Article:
The increasingly spectacular Masterpiece Fair, now in its 6th year, gave the 8,000 keen collectors who flooded in on preview day a roller-coaster ride through time and taste —from tribal art to contemporary explorations. These were my picks:
Charles Ede’s superb antiquities were literally timeless, and included a tiny Egyptian head, serenely gazing at passers-by from a vantage point of a couple of millennia ago.
Right next door was a very charming stand from Robert Young. A long-time dealer in folk art and early domestic pieces, his stand was full of good things — not least its centrepiece, comprising a huge mandolin and other, beautifully chosen pieces of folk art which, in their rigorous simplicity, looked contemporary and relevant.
For sheer in-your-face bravura, the Ronald Phillips stand showed what would certainly have been a star display at the old Grosvenor House Antique Fair — in other words, superbly grand English and Irish taste, from across the reigns of all three of Britain’s King Georges. Pieces ranged from two spectacular George II chairs in their original tapestries, to an ormolu-mounted Blue Vein Blue John candle vase by Matthew Bolton which was, for me, one of the fair’s highlights
Adrian Sassoon’s stand at Masterpiece
Speaking of hardstones such as the magnificent Blue John, Adrian Sassoon — normally the destination for seekers of contemporary ceramics and silver — was this year offering the magical hard stone carvings, or pietra dura, of Stephen Cox RA. His Roman Bowl, made in hand-carved Egyptian diorite, and the Trio of Bowls, in hand-carved Egyptian pegmatite, are both incredibly beautiful.
Left: Shouchiki Tanbe. Courtesy Adrian Sassoon. Right: Takeshi Igawa. Photo: Sylvain Deleu, Courtesy Adrian Sassoon
Other fantastic works on the stand included the red lacquer pieces from Takeshi Igawa, made by the artist himself in Japan and generally snapped up, Adrian told me, by collectors in their seventies. Why? He couldn’t tell me. From Shouchiku Tanabe came woven basket pieces in bamboo, the inner and outer stalks of this versatile plant twisted and turned to form patterns.
Sunqua (circa 1830-1870), The Hongs of Canton (Guangzhou). Courtesy Martyn Gregory
At Martyn Gregory there was a truly fantastic Chinese scroll painting — a very large one of the Hongs of Canton or Guangzhou featuring any number of delightful sampans and foreign trading vessels. The painting can be reliably dated, I was told, to around 1772, as one of the flags depicted in the busy scene was the French pre-revolutionary flag.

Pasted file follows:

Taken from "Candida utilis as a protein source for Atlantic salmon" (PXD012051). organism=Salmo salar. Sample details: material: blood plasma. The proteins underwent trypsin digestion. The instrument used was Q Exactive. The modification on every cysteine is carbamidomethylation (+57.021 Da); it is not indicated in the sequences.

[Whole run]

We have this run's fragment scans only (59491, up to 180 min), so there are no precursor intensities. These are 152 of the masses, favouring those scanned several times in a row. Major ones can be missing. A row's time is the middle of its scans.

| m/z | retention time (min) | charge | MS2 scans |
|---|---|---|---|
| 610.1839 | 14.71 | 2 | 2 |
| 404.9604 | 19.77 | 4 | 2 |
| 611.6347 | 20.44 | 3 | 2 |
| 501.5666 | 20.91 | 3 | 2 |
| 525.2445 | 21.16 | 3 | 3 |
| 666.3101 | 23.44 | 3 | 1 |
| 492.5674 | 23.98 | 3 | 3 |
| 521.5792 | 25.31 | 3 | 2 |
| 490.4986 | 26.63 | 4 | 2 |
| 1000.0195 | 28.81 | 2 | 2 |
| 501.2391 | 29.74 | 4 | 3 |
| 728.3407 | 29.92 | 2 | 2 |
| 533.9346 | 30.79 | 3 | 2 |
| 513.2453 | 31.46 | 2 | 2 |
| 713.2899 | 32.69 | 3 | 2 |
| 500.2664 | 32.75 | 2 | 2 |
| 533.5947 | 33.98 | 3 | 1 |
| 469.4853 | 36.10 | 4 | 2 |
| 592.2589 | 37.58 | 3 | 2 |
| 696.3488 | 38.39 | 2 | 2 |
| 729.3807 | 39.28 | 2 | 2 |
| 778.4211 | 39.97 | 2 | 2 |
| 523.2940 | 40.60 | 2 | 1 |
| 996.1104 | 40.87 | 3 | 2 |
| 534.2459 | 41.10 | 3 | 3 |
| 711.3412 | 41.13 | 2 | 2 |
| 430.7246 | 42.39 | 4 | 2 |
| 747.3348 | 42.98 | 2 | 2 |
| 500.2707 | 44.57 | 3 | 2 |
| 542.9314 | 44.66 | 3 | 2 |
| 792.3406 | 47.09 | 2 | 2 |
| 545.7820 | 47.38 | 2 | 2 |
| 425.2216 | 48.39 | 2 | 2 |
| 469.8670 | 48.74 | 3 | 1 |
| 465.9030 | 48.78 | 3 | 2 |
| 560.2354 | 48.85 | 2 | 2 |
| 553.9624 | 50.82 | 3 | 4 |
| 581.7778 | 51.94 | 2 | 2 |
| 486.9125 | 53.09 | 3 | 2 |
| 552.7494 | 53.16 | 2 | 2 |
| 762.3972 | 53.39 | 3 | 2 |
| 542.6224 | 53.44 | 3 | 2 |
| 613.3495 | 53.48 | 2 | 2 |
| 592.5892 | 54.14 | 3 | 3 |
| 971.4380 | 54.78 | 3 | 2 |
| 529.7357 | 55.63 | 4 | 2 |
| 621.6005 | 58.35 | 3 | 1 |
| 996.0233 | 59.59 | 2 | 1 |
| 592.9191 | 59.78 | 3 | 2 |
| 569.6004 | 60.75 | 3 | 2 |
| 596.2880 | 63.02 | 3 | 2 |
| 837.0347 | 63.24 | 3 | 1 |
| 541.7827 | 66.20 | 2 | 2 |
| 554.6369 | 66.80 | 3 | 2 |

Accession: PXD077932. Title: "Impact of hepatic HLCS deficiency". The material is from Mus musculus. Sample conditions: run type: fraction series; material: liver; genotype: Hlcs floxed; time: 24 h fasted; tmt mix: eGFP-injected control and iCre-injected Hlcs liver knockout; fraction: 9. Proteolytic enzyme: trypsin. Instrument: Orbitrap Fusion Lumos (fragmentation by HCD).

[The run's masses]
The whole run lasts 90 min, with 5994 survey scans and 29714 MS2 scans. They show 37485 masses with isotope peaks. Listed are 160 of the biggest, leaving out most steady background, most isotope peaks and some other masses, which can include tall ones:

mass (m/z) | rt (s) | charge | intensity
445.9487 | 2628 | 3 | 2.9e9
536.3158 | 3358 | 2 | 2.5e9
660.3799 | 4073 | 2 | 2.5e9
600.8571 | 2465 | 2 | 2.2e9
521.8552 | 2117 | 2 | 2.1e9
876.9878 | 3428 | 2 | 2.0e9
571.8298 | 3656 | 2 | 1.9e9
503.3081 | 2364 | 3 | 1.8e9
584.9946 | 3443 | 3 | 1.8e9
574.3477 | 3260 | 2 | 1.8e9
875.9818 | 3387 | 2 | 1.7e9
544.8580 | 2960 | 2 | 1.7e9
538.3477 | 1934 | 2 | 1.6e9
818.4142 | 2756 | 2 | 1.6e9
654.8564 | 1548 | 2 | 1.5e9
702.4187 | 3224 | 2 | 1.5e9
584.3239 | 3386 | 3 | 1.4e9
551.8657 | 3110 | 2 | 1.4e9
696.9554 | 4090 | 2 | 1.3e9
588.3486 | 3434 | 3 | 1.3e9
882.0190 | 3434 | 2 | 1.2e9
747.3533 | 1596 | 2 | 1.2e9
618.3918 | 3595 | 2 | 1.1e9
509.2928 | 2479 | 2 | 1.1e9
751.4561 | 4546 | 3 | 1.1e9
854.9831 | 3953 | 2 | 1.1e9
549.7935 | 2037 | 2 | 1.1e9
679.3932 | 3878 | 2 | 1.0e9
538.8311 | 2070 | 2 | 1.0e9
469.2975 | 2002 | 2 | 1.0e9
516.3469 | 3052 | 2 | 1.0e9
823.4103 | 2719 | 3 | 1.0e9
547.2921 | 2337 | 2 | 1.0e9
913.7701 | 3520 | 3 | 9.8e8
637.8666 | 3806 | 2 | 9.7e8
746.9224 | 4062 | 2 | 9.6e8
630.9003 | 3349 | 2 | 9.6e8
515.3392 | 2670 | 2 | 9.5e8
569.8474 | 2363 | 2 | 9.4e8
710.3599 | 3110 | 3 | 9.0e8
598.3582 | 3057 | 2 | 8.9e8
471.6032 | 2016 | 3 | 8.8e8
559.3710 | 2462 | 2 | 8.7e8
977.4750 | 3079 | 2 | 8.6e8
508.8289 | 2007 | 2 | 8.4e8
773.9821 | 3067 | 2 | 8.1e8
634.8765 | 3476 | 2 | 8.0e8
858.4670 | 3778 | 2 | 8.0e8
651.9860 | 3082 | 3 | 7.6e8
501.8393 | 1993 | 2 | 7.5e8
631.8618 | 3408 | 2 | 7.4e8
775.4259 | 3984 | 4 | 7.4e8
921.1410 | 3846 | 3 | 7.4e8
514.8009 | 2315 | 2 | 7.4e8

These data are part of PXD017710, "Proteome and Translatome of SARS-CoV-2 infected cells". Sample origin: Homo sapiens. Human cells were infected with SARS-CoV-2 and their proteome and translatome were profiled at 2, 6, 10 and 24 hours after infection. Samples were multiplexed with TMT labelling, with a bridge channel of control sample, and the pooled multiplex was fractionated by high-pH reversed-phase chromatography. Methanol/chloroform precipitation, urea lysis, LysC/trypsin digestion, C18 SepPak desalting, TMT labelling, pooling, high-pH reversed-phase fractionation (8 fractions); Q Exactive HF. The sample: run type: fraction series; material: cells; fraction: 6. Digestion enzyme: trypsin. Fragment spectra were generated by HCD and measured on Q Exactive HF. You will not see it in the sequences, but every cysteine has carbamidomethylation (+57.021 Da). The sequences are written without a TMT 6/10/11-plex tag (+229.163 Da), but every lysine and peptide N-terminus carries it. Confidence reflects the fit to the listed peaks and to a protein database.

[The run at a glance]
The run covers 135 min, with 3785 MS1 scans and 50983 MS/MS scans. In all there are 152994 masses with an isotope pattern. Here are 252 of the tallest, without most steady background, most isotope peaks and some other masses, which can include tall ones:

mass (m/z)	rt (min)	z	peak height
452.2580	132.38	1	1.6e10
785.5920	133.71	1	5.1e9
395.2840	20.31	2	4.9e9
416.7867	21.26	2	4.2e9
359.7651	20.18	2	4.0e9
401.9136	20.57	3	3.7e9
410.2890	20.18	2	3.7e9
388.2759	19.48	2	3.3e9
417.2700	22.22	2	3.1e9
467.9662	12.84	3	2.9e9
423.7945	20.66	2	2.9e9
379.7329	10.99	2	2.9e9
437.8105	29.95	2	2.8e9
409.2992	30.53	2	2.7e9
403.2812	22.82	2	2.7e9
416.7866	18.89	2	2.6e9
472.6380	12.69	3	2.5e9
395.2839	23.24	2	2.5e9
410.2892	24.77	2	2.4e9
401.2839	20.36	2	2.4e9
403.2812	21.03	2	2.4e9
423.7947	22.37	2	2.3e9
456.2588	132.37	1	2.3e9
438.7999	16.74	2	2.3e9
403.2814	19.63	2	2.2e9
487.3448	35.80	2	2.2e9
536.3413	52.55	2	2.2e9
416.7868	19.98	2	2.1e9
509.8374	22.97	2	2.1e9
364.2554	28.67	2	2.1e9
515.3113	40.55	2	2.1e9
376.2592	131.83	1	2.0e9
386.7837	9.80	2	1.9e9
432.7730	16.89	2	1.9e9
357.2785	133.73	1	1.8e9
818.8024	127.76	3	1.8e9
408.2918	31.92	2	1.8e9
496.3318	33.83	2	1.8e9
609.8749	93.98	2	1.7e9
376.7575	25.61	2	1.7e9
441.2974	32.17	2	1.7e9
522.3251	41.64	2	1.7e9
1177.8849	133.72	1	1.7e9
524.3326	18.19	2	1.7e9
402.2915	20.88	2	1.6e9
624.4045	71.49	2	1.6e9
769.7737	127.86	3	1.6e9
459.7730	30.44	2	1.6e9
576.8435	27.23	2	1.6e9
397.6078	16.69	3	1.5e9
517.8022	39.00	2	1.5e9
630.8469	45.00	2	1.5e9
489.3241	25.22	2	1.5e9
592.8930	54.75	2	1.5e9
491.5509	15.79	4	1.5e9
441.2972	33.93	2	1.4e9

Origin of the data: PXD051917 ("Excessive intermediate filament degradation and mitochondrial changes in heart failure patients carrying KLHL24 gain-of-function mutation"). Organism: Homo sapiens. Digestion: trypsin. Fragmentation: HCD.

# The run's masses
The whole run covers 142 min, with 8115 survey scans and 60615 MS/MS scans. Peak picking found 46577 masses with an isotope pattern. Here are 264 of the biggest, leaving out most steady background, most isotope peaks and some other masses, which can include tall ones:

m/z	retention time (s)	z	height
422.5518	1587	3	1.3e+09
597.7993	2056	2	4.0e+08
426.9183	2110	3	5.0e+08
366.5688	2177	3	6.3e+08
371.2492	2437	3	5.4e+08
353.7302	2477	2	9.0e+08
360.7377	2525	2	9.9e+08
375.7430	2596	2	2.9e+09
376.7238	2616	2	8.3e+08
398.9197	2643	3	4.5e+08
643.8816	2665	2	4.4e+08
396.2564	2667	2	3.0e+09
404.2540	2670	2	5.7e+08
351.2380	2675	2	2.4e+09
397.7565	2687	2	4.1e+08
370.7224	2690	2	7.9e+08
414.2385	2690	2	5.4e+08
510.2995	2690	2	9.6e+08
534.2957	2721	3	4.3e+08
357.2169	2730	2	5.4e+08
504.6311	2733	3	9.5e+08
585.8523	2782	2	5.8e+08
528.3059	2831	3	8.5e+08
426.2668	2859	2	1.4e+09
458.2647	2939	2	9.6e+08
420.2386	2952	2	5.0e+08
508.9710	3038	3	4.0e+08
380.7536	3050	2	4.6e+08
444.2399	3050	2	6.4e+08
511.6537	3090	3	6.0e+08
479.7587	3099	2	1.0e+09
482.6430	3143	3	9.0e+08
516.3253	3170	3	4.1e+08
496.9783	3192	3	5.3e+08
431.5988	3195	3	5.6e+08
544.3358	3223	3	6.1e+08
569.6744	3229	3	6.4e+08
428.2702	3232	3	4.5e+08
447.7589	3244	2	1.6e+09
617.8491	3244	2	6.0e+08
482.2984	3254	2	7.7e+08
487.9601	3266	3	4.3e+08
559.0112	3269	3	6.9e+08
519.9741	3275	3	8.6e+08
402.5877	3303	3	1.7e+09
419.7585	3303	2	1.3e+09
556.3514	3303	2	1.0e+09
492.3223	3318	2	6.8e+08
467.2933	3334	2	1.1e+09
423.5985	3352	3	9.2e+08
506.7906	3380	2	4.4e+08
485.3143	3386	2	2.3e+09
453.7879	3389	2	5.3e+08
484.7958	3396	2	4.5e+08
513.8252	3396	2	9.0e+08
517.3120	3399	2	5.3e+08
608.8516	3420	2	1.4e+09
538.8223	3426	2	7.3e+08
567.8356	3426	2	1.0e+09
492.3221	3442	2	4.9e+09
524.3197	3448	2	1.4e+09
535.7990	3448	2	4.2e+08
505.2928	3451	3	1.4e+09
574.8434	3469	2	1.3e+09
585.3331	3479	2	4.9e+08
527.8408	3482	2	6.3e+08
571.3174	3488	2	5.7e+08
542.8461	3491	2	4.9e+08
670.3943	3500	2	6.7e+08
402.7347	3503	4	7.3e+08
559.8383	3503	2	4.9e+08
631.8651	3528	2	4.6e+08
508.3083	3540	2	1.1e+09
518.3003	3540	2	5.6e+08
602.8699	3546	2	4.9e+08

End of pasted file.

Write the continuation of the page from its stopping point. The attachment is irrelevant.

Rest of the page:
Moving rapidly forward in time again, I came upon David Gill’s stand, which was evidence of just why the dealer has been so successful in virtually inventing, and promoting, art furniture in limited editions — or furniture as art, if you must.
Designer Mattia Bonetti was one of Gill’s first great discoveries. I well remember his raffia furniture — and his work for Christian Lacroix’s Maison de Haute Couture in Paris’s Faubourg Saint Honoré. At Masterpiece, Gill was showing Mattia’s ‘Venetian’ console, a work in scagliola and bronze, produced in an edition of three. A rather cosy looking sofa with carved wood circular ends sold as soon as the fair opened and if you want to know more about Mattia Bonetti and his early partnership with Elizabeth Garoustethere’s a very good book out, titled Garouste and Bonetti.
I could mention so many more: The Tomasso Brothers’ wonderful little bronzes, and their absolutely huge bronze urn — a real star piece; Edward Hurst’s spectacular English 18th century architectural furniture and Robilant & Voena’s insouciant mix of Warhol, Hirst, Fontana and… Canaletto, all set against a seductively dusky pink ground. A new trend in stand decorating? I must say I liked it.
Winner of the most beautiful stand competition was the Proustian interior dressed overall by noted French antiquaries Steinitz (see main image at top) — one could just imagine M. Swann dreaming of things past in a room like this.
In fact I liked so much at Masterpiece — the really airy layout, the mixture of pre-historic, historic, new and contemporary. All in all, the fair is now well up to Maastricht standards, both in dealers and in the calibre of visitor it attracts.
Main image at top: Steinitz Stand at Masterpiece London 2015. Photo: Andy Barnham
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